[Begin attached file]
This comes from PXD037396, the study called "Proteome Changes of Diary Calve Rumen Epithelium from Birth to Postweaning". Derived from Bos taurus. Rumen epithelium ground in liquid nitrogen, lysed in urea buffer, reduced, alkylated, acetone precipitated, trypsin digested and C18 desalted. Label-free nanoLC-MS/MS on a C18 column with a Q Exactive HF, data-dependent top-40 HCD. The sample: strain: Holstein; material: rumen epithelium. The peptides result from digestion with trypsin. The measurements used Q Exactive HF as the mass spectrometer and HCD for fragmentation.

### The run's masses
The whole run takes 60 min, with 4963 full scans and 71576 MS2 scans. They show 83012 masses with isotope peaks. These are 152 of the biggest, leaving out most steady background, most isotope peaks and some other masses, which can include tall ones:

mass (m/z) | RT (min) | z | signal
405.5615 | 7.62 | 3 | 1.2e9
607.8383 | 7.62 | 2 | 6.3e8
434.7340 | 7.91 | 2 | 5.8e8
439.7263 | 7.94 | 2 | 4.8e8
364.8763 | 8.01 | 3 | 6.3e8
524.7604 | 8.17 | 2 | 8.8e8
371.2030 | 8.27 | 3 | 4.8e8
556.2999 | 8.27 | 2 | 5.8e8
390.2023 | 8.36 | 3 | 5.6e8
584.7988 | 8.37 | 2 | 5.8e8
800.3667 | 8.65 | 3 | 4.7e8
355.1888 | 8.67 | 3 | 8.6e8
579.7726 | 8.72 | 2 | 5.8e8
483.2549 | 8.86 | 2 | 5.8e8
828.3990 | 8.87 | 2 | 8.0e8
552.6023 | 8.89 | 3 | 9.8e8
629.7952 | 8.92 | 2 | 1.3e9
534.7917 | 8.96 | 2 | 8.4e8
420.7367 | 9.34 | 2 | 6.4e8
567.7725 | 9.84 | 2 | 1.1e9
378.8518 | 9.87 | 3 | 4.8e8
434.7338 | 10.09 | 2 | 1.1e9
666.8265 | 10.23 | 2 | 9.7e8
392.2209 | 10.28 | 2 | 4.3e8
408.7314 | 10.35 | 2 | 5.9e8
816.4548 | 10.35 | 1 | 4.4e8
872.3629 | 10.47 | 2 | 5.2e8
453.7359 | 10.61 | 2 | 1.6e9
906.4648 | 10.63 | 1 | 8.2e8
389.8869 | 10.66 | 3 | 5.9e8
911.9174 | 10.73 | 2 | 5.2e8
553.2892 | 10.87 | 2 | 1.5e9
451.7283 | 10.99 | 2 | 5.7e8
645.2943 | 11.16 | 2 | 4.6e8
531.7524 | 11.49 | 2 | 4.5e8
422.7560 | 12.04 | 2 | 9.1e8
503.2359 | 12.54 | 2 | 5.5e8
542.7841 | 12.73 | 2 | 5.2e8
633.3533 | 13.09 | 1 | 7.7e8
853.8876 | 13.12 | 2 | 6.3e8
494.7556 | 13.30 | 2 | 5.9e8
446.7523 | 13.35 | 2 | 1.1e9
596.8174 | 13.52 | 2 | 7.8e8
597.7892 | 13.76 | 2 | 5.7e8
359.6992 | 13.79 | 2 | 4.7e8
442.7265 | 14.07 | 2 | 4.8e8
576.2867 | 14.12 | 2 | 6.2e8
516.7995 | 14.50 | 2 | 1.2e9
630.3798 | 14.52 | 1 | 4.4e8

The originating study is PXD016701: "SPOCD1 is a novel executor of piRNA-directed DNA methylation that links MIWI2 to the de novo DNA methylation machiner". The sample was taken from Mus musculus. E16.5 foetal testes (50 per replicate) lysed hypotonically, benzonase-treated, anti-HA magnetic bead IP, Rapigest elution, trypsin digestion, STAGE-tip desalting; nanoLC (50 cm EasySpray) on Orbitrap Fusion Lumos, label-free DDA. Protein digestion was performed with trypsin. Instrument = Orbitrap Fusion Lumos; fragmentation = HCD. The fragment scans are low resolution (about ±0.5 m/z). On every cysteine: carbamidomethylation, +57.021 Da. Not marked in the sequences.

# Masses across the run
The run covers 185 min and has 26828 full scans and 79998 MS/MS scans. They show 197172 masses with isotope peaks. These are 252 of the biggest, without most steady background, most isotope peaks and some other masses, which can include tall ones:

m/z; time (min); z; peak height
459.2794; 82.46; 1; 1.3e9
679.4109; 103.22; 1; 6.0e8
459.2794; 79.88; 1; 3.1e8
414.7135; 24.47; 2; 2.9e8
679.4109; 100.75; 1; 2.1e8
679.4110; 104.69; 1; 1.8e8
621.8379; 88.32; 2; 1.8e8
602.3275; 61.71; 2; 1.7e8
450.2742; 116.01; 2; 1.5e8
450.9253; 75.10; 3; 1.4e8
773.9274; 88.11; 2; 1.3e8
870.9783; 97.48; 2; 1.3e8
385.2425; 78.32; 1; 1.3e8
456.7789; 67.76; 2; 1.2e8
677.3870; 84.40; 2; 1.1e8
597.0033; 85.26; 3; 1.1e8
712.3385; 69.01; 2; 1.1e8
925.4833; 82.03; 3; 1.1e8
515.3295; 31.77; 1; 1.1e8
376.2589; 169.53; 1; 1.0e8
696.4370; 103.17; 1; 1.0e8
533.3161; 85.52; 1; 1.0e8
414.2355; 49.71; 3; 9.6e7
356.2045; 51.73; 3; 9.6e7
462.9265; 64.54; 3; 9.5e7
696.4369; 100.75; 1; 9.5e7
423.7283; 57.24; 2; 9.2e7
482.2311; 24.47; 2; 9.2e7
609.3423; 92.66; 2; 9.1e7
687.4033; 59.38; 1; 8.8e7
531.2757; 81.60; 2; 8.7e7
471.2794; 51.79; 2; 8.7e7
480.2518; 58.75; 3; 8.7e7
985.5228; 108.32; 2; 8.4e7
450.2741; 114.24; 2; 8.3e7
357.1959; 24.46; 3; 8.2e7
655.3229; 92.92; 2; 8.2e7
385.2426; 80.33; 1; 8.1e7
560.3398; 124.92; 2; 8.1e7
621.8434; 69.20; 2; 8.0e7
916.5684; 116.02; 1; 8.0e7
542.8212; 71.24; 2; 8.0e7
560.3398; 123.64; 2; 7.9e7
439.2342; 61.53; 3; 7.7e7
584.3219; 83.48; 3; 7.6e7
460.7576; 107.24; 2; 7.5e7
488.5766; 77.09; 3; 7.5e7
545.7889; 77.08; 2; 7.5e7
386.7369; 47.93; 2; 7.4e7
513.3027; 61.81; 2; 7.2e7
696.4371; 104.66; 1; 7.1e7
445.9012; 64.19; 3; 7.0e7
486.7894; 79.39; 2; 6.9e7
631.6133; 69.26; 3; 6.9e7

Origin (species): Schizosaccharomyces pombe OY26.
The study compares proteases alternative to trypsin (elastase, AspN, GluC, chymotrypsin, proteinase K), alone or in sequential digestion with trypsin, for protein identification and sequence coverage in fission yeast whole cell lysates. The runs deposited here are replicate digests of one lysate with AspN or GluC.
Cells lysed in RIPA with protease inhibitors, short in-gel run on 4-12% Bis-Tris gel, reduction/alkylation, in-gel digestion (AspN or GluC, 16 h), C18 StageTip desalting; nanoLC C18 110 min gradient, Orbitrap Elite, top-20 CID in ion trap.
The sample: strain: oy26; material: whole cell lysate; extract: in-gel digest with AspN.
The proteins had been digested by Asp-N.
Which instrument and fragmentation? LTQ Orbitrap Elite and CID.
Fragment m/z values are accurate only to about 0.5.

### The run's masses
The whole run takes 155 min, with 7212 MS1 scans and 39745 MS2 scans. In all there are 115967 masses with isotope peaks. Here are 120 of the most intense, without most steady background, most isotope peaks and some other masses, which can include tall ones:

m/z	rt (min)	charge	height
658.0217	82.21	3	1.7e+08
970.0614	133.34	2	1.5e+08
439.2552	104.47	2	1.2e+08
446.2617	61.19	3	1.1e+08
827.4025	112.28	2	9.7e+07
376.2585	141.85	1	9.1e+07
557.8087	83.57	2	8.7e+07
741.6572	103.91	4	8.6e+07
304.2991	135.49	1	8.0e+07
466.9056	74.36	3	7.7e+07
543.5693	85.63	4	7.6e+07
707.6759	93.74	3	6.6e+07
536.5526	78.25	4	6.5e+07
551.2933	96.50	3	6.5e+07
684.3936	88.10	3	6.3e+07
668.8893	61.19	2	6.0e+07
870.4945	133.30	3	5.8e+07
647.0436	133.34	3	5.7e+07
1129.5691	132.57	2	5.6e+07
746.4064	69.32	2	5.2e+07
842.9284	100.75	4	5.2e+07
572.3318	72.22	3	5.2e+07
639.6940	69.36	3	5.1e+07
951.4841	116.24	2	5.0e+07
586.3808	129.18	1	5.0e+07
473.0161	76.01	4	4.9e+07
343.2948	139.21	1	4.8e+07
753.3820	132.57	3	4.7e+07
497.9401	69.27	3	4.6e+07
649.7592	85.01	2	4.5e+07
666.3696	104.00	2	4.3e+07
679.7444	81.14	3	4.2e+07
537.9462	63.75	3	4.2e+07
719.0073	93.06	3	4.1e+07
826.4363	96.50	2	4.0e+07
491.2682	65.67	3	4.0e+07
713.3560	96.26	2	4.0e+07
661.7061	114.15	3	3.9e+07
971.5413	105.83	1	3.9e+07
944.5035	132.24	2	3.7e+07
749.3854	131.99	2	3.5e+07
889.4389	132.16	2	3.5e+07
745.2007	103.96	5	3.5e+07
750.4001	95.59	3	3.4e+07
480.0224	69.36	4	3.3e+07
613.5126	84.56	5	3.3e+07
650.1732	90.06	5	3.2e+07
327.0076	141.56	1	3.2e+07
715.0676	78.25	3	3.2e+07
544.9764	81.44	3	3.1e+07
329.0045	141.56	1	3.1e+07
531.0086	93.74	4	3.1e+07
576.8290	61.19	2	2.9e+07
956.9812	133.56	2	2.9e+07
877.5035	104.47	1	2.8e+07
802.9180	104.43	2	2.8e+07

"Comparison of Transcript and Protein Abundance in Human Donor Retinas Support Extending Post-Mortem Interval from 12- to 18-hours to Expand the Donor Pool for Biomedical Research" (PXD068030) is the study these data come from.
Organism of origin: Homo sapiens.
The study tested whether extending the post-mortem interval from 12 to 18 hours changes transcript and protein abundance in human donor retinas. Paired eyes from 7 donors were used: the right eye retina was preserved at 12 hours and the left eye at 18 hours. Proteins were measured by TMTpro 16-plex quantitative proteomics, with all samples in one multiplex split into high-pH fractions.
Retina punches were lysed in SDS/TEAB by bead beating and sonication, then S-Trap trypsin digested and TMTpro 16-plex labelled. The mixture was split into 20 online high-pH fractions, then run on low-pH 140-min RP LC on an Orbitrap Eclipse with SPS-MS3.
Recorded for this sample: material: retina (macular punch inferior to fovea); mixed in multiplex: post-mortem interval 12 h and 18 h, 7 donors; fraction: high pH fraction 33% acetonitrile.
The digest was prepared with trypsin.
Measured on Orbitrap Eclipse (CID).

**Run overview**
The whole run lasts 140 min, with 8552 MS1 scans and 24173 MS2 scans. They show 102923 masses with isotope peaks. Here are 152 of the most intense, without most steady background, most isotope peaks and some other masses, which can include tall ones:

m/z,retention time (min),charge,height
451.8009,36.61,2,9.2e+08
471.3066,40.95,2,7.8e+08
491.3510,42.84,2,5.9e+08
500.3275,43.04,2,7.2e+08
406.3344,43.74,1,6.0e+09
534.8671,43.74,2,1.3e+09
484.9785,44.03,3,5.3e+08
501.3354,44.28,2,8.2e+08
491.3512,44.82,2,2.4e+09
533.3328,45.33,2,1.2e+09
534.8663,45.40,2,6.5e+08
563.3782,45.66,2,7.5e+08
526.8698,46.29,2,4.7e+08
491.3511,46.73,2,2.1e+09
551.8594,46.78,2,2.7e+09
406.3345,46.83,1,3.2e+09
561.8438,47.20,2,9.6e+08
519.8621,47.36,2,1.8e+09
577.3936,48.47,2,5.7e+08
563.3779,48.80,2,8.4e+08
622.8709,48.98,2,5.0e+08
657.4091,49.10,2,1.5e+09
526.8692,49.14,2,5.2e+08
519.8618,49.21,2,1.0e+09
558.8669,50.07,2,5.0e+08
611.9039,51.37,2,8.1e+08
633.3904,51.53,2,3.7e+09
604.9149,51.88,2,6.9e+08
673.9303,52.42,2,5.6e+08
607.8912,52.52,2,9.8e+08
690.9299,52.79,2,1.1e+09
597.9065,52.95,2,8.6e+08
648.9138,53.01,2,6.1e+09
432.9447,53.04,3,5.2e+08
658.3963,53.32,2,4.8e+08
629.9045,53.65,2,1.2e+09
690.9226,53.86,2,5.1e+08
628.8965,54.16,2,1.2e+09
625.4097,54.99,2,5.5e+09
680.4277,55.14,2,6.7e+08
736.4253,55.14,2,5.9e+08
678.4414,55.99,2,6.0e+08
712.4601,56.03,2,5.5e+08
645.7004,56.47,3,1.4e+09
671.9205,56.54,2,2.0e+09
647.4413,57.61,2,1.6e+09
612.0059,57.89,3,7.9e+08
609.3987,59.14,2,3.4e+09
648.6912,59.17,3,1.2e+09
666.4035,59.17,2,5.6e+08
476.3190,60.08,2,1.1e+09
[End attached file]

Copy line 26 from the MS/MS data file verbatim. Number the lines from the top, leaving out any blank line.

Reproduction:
434.7338 | 10.09 | 2 | 1.1e9